The commonwealth is instituted when all agree in the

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The commonwealth is instituted when all agree in the following manner: I authorise and give up my right of governing myself to this man, or to this assembly of men, on this condition; that thou give up, thy right to him, and authorise all his actions in like manner. The sovereign has twelve principal rights: 1. because a successive covenant cannot override a prior one, the subjects cannot (lawfully) change the form of government. 2. because the covenant forming the commonwealth is the subjects giving to the sovereign the right to act for them, the sovereign cannot possibly breach the covenant; and therefore the subjects can never argue to be freed from the covenant because of the actions of the sovereign. 3. the selection of sovereign is (in theory) by majority vote; the minority have agreed to abide by this. 4. every subject is author of the acts of the sovereign: hence the sovereign cannot injure any of his subjects, and cannot be accused of injustice. 5. following this, the sovereign cannot justly be put to death by the subjects.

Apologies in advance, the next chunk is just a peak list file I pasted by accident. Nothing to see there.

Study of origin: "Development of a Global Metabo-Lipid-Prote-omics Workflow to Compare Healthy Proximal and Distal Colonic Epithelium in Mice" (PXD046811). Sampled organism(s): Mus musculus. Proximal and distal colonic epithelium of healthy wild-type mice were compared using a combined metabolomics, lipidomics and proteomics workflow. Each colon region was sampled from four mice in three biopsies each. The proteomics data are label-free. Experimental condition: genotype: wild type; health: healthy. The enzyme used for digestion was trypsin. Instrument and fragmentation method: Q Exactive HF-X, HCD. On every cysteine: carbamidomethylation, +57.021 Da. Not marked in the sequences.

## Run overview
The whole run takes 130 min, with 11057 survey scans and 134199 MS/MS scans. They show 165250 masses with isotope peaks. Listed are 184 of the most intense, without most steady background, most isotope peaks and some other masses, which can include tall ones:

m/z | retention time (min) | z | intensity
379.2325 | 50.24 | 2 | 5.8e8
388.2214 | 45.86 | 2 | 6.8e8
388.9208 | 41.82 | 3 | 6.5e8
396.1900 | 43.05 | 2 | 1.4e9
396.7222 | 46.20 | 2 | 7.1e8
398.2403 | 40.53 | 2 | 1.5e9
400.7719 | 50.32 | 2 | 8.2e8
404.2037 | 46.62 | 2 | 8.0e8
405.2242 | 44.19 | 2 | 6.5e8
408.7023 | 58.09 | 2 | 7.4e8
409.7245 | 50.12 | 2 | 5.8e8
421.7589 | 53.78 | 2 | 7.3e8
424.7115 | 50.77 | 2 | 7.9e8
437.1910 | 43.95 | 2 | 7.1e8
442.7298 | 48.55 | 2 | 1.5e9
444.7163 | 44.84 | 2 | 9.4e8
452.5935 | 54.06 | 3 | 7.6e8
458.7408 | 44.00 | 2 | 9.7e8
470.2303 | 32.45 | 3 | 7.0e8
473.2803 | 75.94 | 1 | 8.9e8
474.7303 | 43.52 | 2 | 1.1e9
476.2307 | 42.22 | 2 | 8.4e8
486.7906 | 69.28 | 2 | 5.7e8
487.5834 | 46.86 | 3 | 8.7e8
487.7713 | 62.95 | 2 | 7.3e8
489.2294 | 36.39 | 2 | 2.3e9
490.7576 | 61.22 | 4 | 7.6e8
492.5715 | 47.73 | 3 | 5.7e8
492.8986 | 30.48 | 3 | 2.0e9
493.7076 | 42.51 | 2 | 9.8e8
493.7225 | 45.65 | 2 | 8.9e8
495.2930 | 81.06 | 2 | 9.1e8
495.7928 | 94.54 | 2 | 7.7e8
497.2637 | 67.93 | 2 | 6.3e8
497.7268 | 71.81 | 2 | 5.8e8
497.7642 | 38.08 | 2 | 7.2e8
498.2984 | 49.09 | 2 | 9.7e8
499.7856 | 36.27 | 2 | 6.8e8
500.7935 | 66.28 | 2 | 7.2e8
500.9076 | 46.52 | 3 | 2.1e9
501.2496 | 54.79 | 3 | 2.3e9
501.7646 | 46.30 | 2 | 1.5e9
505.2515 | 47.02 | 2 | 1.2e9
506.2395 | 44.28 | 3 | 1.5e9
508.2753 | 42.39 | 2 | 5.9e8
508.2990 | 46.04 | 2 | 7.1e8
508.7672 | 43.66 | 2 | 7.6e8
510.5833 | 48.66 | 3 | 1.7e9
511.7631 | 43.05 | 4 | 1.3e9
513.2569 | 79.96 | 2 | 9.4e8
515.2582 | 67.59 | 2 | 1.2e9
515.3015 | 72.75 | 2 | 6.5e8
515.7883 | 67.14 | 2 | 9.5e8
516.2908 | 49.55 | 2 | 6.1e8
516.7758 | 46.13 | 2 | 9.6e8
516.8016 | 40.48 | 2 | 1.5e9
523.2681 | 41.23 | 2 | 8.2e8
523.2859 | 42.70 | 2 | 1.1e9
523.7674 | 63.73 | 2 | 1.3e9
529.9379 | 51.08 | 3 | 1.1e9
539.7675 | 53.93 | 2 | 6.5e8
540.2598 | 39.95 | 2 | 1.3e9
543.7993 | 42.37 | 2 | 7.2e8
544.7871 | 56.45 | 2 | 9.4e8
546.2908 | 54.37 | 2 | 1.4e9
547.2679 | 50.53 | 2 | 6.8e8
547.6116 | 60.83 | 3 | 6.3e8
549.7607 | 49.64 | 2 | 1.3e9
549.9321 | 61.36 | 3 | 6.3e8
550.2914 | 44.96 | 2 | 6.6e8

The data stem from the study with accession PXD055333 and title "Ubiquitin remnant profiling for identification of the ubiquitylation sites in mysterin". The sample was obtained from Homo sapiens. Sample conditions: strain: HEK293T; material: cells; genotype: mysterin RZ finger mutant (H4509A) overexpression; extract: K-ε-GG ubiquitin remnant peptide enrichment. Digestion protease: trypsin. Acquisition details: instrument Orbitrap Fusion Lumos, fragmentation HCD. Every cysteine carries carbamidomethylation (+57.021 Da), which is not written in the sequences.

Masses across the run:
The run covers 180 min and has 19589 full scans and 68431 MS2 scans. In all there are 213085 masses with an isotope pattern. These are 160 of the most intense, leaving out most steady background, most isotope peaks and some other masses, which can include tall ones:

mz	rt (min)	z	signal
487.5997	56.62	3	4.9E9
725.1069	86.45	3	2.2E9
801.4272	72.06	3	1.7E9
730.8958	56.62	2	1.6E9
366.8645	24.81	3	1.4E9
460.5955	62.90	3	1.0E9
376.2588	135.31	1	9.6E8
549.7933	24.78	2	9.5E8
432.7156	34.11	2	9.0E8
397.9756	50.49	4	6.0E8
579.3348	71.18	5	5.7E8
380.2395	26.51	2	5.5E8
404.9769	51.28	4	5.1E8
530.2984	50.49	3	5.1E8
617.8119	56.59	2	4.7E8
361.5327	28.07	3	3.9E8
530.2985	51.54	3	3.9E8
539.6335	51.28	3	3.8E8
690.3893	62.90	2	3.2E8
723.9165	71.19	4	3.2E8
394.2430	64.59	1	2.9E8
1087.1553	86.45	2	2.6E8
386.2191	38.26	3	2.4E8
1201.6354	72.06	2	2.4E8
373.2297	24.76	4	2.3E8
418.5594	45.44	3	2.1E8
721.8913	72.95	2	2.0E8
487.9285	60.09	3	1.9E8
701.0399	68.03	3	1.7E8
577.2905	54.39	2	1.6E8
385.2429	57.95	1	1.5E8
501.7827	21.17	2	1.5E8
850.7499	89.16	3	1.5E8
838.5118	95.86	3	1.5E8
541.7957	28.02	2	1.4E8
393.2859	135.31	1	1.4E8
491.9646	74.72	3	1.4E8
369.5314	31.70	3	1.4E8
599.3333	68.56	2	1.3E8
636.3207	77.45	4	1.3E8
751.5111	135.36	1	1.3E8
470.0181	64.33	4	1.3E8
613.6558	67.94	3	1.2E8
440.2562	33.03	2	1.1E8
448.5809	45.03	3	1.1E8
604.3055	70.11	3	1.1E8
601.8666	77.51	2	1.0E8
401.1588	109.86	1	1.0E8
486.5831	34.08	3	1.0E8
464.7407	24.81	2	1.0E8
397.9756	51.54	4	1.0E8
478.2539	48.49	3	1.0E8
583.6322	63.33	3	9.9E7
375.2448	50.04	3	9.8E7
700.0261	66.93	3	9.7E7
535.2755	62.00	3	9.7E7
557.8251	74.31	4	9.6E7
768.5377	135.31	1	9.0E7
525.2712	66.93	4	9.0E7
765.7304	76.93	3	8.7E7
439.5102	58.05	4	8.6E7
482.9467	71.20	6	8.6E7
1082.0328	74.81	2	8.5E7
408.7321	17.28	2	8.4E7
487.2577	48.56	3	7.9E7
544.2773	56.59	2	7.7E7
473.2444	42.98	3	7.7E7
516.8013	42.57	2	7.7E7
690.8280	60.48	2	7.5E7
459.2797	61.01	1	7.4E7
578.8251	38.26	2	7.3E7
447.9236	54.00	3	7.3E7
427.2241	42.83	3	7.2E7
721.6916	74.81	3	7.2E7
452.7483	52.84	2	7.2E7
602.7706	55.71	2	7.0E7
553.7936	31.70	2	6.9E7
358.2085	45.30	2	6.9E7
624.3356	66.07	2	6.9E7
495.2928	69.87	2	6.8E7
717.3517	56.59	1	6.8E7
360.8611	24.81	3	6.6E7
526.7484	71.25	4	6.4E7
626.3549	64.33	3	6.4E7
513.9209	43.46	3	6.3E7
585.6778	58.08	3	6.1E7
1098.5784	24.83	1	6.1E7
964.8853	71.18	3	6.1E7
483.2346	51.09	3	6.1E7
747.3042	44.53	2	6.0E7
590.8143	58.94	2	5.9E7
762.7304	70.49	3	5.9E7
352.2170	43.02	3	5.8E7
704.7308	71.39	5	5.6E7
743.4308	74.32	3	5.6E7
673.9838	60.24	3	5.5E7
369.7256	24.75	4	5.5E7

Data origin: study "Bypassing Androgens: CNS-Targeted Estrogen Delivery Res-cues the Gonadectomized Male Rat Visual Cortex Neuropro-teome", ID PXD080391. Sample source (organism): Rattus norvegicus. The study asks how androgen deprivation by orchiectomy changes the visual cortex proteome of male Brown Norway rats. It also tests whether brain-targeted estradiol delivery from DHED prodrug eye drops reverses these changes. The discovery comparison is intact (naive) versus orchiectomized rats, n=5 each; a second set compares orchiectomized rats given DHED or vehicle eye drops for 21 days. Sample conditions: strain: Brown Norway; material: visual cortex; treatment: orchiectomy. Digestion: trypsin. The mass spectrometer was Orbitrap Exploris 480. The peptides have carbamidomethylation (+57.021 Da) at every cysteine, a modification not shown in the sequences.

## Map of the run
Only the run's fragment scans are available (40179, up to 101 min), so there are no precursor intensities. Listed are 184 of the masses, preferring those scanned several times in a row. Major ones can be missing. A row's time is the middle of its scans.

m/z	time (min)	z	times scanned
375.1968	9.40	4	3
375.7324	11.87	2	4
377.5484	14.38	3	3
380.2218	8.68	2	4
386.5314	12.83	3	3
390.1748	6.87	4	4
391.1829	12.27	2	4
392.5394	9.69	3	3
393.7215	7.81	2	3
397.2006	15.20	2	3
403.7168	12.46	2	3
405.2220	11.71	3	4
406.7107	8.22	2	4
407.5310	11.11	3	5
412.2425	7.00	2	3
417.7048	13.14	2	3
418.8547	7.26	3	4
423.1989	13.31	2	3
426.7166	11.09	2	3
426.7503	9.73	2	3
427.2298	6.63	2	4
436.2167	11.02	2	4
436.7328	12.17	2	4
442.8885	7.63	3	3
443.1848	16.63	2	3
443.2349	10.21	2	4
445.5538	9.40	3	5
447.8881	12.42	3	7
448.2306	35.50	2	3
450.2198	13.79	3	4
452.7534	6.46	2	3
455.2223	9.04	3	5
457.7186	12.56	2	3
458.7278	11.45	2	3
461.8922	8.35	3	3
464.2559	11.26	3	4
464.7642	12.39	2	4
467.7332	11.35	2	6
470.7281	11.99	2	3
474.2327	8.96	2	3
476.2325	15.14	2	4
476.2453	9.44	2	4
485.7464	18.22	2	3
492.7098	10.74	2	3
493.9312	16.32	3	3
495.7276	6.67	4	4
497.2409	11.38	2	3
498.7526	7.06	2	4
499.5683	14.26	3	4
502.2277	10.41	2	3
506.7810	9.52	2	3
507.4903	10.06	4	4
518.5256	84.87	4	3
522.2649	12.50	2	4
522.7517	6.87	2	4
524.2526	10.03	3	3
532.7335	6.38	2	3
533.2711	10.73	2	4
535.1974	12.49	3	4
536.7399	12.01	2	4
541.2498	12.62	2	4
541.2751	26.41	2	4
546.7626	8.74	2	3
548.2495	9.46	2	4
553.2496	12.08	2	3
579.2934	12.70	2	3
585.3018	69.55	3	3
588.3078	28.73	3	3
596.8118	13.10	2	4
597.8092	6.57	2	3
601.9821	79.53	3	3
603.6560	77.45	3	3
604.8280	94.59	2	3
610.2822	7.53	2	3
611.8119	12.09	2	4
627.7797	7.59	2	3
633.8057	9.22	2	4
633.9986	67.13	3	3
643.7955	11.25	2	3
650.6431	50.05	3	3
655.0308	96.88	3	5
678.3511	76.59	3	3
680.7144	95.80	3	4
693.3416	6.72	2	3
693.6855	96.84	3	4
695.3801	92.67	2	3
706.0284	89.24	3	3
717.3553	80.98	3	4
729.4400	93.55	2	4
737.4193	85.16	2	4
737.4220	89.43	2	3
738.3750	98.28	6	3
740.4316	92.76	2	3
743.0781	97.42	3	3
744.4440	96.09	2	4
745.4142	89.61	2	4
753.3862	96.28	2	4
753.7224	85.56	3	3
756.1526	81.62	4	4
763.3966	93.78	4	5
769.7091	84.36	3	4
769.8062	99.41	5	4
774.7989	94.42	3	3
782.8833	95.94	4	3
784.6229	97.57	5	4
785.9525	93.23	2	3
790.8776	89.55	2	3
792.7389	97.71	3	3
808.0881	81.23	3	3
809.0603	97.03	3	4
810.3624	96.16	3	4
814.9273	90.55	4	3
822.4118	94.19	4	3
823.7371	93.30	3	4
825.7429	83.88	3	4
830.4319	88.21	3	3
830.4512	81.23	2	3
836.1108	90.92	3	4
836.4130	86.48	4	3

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6. because the purpose of the commonwealth is peace, and the sovereign has the right to do whatever he thinks necessary for the preserving of peace and security and prevention of discord, therefore the sovereign may judge what opinions and doctrines are averse; who shall be allowed to speak to multitudes; and who shall examine the doctrines of all books before they are published. 7. to prescribe the rules of civil law and property. 8. to be judge in all cases. 9. to make war and peace as he sees fit; and to command the army. 10. to choose counsellors, ministers, magistrates and officers. 11. to reward with riches and honour; or to punish with corporal or pecuniary punishment or ignominy. 12. to establish laws of honour and a scale of worth. Hobbes explicitly rejects the idea of Separation of Powers, in particular the form that would later become the separation of powers under the United States Constitution . Part 6 is a perhaps under-emphasised feature of Hobbes's argument: his is explicitly in favour of censorship of the press and restrictions on the rights of free speech, should they be considered desirable by the sovereign in order to promote order. LOCKE Second Treatise The Second Treatise is notable for a number of themes which Locke develops therein. It begins with a depiction of the state of nature , wherein individuals are under no obligation to obey one another but are each themselves judge of what the law of nature requires. It also covers conquest and slavery, property, representative government, and the right of revolution. State of nature The work of Thomas Hobbes made theories based upon a state of nature popular in Seventeenth-Century England, even as most of those who employed such arguments were deeply troubled by his absolutist conclusions. Locke's state of nature can be seen in light of this tradition. Because there is no divinely ordained monarch over all the world, as was argued in the First Treatise, the natural state of mankind is anarchic . In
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